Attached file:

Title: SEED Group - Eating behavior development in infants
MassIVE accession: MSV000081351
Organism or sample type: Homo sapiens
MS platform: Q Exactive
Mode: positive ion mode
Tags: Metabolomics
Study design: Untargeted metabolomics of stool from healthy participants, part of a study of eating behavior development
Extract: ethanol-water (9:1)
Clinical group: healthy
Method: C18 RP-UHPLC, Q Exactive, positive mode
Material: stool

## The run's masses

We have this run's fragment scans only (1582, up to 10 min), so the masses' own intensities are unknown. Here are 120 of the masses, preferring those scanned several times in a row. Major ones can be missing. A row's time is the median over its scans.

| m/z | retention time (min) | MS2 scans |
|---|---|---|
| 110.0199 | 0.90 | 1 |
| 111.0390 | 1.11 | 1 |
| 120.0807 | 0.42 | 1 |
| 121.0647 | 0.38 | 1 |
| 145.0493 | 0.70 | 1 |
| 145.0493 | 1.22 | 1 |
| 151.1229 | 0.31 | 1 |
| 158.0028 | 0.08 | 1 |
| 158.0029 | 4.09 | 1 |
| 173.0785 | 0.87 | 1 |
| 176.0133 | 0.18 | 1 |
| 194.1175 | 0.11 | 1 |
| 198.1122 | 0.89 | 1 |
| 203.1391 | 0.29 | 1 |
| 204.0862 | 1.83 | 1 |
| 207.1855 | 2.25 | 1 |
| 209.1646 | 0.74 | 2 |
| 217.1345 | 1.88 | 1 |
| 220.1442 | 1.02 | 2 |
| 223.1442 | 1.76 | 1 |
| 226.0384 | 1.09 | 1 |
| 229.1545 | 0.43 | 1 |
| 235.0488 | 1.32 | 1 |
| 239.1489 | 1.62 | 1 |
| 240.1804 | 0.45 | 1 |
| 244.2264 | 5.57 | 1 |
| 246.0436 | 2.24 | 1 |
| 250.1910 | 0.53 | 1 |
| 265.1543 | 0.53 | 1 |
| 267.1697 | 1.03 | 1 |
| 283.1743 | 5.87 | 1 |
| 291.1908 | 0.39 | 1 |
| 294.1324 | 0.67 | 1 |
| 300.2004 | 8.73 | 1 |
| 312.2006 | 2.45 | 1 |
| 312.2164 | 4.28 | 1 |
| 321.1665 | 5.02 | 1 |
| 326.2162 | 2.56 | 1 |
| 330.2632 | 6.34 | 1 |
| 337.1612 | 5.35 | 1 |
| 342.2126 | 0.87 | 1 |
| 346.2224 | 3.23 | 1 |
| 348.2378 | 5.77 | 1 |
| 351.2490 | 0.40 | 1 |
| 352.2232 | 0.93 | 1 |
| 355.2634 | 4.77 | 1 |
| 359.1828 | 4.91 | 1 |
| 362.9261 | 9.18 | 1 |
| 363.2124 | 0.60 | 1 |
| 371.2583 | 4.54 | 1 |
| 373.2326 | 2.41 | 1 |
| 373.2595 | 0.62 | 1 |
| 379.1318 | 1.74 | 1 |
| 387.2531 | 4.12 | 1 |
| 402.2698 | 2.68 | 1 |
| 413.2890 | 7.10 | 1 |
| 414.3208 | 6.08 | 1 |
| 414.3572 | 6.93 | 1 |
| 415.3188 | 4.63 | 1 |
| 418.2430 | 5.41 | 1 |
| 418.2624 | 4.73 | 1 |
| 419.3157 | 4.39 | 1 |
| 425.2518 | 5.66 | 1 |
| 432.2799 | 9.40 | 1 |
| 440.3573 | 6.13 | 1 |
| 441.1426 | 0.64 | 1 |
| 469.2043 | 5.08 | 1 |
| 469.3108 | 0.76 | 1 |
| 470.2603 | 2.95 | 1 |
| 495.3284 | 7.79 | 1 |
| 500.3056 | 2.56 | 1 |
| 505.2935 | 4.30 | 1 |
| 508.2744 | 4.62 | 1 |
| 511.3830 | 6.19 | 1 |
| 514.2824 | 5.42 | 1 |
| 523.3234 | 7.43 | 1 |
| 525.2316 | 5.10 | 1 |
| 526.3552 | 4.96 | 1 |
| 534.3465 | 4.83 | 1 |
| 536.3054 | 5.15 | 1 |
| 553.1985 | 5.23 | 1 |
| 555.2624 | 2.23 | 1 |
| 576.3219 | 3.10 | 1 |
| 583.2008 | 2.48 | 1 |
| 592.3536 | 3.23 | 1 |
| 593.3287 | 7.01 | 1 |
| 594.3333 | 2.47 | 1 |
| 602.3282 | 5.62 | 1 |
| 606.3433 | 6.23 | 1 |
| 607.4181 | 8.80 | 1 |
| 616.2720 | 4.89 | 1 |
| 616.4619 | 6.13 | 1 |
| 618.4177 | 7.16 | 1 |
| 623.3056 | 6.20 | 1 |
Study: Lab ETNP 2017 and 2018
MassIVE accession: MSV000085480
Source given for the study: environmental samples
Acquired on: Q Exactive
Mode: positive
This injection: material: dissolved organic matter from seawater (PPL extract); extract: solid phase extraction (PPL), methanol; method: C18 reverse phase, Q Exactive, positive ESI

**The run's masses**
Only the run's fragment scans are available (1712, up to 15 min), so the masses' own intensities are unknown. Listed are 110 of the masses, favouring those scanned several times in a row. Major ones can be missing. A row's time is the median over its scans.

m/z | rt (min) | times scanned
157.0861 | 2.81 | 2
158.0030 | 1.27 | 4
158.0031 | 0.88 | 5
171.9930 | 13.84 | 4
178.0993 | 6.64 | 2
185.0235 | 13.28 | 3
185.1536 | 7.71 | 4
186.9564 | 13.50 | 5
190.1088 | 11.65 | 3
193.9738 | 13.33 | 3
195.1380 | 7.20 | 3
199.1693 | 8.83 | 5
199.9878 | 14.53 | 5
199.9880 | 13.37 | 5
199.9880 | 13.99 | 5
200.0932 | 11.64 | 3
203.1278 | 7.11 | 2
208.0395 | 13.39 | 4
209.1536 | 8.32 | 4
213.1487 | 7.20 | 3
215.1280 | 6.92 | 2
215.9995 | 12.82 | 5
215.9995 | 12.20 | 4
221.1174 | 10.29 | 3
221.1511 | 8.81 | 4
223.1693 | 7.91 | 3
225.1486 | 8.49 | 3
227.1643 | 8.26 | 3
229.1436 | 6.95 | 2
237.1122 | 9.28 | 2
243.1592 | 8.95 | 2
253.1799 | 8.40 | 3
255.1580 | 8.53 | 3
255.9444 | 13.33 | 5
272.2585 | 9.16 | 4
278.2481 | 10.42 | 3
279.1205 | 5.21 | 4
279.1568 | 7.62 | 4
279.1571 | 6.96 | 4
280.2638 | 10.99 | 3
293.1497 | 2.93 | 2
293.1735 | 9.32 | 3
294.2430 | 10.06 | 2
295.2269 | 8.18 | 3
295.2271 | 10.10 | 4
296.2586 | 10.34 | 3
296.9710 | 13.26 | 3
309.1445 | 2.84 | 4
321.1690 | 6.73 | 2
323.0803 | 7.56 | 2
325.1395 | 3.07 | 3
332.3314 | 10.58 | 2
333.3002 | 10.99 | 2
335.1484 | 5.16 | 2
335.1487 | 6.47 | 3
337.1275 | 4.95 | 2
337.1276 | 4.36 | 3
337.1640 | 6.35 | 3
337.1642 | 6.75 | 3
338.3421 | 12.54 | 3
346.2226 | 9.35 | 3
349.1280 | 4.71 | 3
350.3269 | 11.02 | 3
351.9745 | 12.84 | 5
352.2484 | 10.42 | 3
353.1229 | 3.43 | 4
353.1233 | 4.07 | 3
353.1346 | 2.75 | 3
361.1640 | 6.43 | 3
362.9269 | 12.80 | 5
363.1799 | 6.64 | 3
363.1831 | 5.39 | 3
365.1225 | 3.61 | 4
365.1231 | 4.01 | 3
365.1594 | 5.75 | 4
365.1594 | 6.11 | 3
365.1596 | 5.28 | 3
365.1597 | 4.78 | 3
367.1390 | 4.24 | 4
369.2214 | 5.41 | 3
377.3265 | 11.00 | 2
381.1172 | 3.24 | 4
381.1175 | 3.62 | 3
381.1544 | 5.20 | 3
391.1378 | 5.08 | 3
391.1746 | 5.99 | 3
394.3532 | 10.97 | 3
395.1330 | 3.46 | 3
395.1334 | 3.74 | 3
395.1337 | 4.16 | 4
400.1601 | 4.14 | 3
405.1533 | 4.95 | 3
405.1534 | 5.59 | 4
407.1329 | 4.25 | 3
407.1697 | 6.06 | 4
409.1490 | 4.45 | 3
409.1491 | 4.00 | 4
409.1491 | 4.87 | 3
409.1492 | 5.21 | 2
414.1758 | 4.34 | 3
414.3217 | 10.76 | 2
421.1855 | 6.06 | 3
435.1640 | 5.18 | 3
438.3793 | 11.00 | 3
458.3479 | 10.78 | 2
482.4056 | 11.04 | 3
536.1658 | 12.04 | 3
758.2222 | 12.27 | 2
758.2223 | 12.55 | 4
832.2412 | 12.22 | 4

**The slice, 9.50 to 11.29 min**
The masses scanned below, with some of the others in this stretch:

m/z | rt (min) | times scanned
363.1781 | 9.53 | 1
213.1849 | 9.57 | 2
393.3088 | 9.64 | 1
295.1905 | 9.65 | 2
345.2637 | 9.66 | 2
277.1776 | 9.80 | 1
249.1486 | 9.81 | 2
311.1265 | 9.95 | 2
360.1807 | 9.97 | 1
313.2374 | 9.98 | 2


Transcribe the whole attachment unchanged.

Title: SEED Group - Eating behavior development in infants
MassIVE accession: MSV000081351
Organism or sample type: Homo sapiens
MS platform: Q Exactive
Mode: positive ion mode
Tags: Metabolomics
Study design: Untargeted metabolomics of stool from healthy participants, part of a study of eating behavior development
Extract: ethanol-water (9:1)
Clinical group: healthy
Method: C18 RP-UHPLC, Q Exactive, positive mode
Material: stool

## The run's masses

We have this run's fragment scans only (1582, up to 10 min), so the masses' own intensities are unknown. Here are 120 of the masses, preferring those scanned several times in a row. Major ones can be missing. A row's time is the median over its scans.

| m/z | retention time (min) | MS2 scans |
|---|---|---|
| 110.0199 | 0.90 | 1 |
| 111.0390 | 1.11 | 1 |
| 120.0807 | 0.42 | 1 |
| 121.0647 | 0.38 | 1 |
| 145.0493 | 0.70 | 1 |
| 145.0493 | 1.22 | 1 |
| 151.1229 | 0.31 | 1 |
| 158.0028 | 0.08 | 1 |
| 158.0029 | 4.09 | 1 |
| 173.0785 | 0.87 | 1 |
| 176.0133 | 0.18 | 1 |
| 194.1175 | 0.11 | 1 |
| 198.1122 | 0.89 | 1 |
| 203.1391 | 0.29 | 1 |
| 204.0862 | 1.83 | 1 |
| 207.1855 | 2.25 | 1 |
| 209.1646 | 0.74 | 2 |
| 217.1345 | 1.88 | 1 |
| 220.1442 | 1.02 | 2 |
| 223.1442 | 1.76 | 1 |
| 226.0384 | 1.09 | 1 |
| 229.1545 | 0.43 | 1 |
| 235.0488 | 1.32 | 1 |
| 239.1489 | 1.62 | 1 |
| 240.1804 | 0.45 | 1 |
| 244.2264 | 5.57 | 1 |
| 246.0436 | 2.24 | 1 |
| 250.1910 | 0.53 | 1 |
| 265.1543 | 0.53 | 1 |
| 267.1697 | 1.03 | 1 |
| 283.1743 | 5.87 | 1 |
| 291.1908 | 0.39 | 1 |
| 294.1324 | 0.67 | 1 |
| 300.2004 | 8.73 | 1 |
| 312.2006 | 2.45 | 1 |
| 312.2164 | 4.28 | 1 |
| 321.1665 | 5.02 | 1 |
| 326.2162 | 2.56 | 1 |
| 330.2632 | 6.34 | 1 |
| 337.1612 | 5.35 | 1 |
| 342.2126 | 0.87 | 1 |
| 346.2224 | 3.23 | 1 |
| 348.2378 | 5.77 | 1 |
| 351.2490 | 0.40 | 1 |
| 352.2232 | 0.93 | 1 |
| 355.2634 | 4.77 | 1 |
| 359.1828 | 4.91 | 1 |
| 362.9261 | 9.18 | 1 |
| 363.2124 | 0.60 | 1 |
| 371.2583 | 4.54 | 1 |
| 373.2326 | 2.41 | 1 |
| 373.2595 | 0.62 | 1 |
| 379.1318 | 1.74 | 1 |
| 387.2531 | 4.12 | 1 |
| 402.2698 | 2.68 | 1 |
| 413.2890 | 7.10 | 1 |
| 414.3208 | 6.08 | 1 |
| 414.3572 | 6.93 | 1 |
| 415.3188 | 4.63 | 1 |
| 418.2430 | 5.41 | 1 |
| 418.2624 | 4.73 | 1 |
| 419.3157 | 4.39 | 1 |
| 425.2518 | 5.66 | 1 |
| 432.2799 | 9.40 | 1 |
| 440.3573 | 6.13 | 1 |
| 441.1426 | 0.64 | 1 |
| 469.2043 | 5.08 | 1 |
| 469.3108 | 0.76 | 1 |
| 470.2603 | 2.95 | 1 |
| 495.3284 | 7.79 | 1 |
| 500.3056 | 2.56 | 1 |
| 505.2935 | 4.30 | 1 |
| 508.2744 | 4.62 | 1 |
| 511.3830 | 6.19 | 1 |
| 514.2824 | 5.42 | 1 |
| 523.3234 | 7.43 | 1 |
| 525.2316 | 5.10 | 1 |
| 526.3552 | 4.96 | 1 |
| 534.3465 | 4.83 | 1 |
| 536.3054 | 5.15 | 1 |
| 553.1985 | 5.23 | 1 |
| 555.2624 | 2.23 | 1 |
| 576.3219 | 3.10 | 1 |
| 583.2008 | 2.48 | 1 |
| 592.3536 | 3.23 | 1 |
| 593.3287 | 7.01 | 1 |
| 594.3333 | 2.47 | 1 |
| 602.3282 | 5.62 | 1 |
| 606.3433 | 6.23 | 1 |
| 607.4181 | 8.80 | 1 |
| 616.2720 | 4.89 | 1 |
| 616.4619 | 6.13 | 1 |
| 618.4177 | 7.16 | 1 |
| 623.3056 | 6.20 | 1 |
Study: Lab ETNP 2017 and 2018
MassIVE accession: MSV000085480
Source given for the study: environmental samples
Acquired on: Q Exactive
Mode: positive
This injection: material: dissolved organic matter from seawater (PPL extract); extract: solid phase extraction (PPL), methanol; method: C18 reverse phase, Q Exactive, positive ESI

**The run's masses**
Only the run's fragment scans are available (1712, up to 15 min), so the masses' own intensities are unknown. Listed are 110 of the masses, favouring those scanned several times in a row. Major ones can be missing. A row's time is the median over its scans.

m/z | rt (min) | times scanned
157.0861 | 2.81 | 2
158.0030 | 1.27 | 4
158.0031 | 0.88 | 5
171.9930 | 13.84 | 4
178.0993 | 6.64 | 2
185.0235 | 13.28 | 3
185.1536 | 7.71 | 4
186.9564 | 13.50 | 5
190.1088 | 11.65 | 3
193.9738 | 13.33 | 3
195.1380 | 7.20 | 3
199.1693 | 8.83 | 5
199.9878 | 14.53 | 5
199.9880 | 13.37 | 5
199.9880 | 13.99 | 5
200.0932 | 11.64 | 3
203.1278 | 7.11 | 2
208.0395 | 13.39 | 4
209.1536 | 8.32 | 4
213.1487 | 7.20 | 3
215.1280 | 6.92 | 2
215.9995 | 12.82 | 5
215.9995 | 12.20 | 4
221.1174 | 10.29 | 3
221.1511 | 8.81 | 4
223.1693 | 7.91 | 3
225.1486 | 8.49 | 3
227.1643 | 8.26 | 3
229.1436 | 6.95 | 2
237.1122 | 9.28 | 2
243.1592 | 8.95 | 2
253.1799 | 8.40 | 3
255.1580 | 8.53 | 3
255.9444 | 13.33 | 5
272.2585 | 9.16 | 4
278.2481 | 10.42 | 3
279.1205 | 5.21 | 4
279.1568 | 7.62 | 4
279.1571 | 6.96 | 4
280.2638 | 10.99 | 3
293.1497 | 2.93 | 2
293.1735 | 9.32 | 3
294.2430 | 10.06 | 2
295.2269 | 8.18 | 3
295.2271 | 10.10 | 4
296.2586 | 10.34 | 3
296.9710 | 13.26 | 3
309.1445 | 2.84 | 4
321.1690 | 6.73 | 2
323.0803 | 7.56 | 2
325.1395 | 3.07 | 3
332.3314 | 10.58 | 2
333.3002 | 10.99 | 2
335.1484 | 5.16 | 2
335.1487 | 6.47 | 3
337.1275 | 4.95 | 2
337.1276 | 4.36 | 3
337.1640 | 6.35 | 3
337.1642 | 6.75 | 3
338.3421 | 12.54 | 3
346.2226 | 9.35 | 3
349.1280 | 4.71 | 3
350.3269 | 11.02 | 3
351.9745 | 12.84 | 5
352.2484 | 10.42 | 3
353.1229 | 3.43 | 4
353.1233 | 4.07 | 3
353.1346 | 2.75 | 3
361.1640 | 6.43 | 3
362.9269 | 12.80 | 5
363.1799 | 6.64 | 3
363.1831 | 5.39 | 3
365.1225 | 3.61 | 4
365.1231 | 4.01 | 3
365.1594 | 5.75 | 4
365.1594 | 6.11 | 3
365.1596 | 5.28 | 3
365.1597 | 4.78 | 3
367.1390 | 4.24 | 4
369.2214 | 5.41 | 3
377.3265 | 11.00 | 2
381.1172 | 3.24 | 4
381.1175 | 3.62 | 3
381.1544 | 5.20 | 3
391.1378 | 5.08 | 3
391.1746 | 5.99 | 3
394.3532 | 10.97 | 3
395.1330 | 3.46 | 3
395.1334 | 3.74 | 3
395.1337 | 4.16 | 4
400.1601 | 4.14 | 3
405.1533 | 4.95 | 3
405.1534 | 5.59 | 4
407.1329 | 4.25 | 3
407.1697 | 6.06 | 4
409.1490 | 4.45 | 3
409.1491 | 4.00 | 4
409.1491 | 4.87 | 3
409.1492 | 5.21 | 2
414.1758 | 4.34 | 3
414.3217 | 10.76 | 2
421.1855 | 6.06 | 3
435.1640 | 5.18 | 3
438.3793 | 11.00 | 3
458.3479 | 10.78 | 2
482.4056 | 11.04 | 3
536.1658 | 12.04 | 3
758.2222 | 12.27 | 2
758.2223 | 12.55 | 4
832.2412 | 12.22 | 4

**The slice, 9.50 to 11.29 min**
The masses scanned below, with some of the others in this stretch:

m/z | rt (min) | times scanned
363.1781 | 9.53 | 1
213.1849 | 9.57 | 2
393.3088 | 9.64 | 1
295.1905 | 9.65 | 2
345.2637 | 9.66 | 2
277.1776 | 9.80 | 1
249.1486 | 9.81 | 2
311.1265 | 9.95 | 2
360.1807 | 9.97 | 1
313.2374 | 9.98 | 2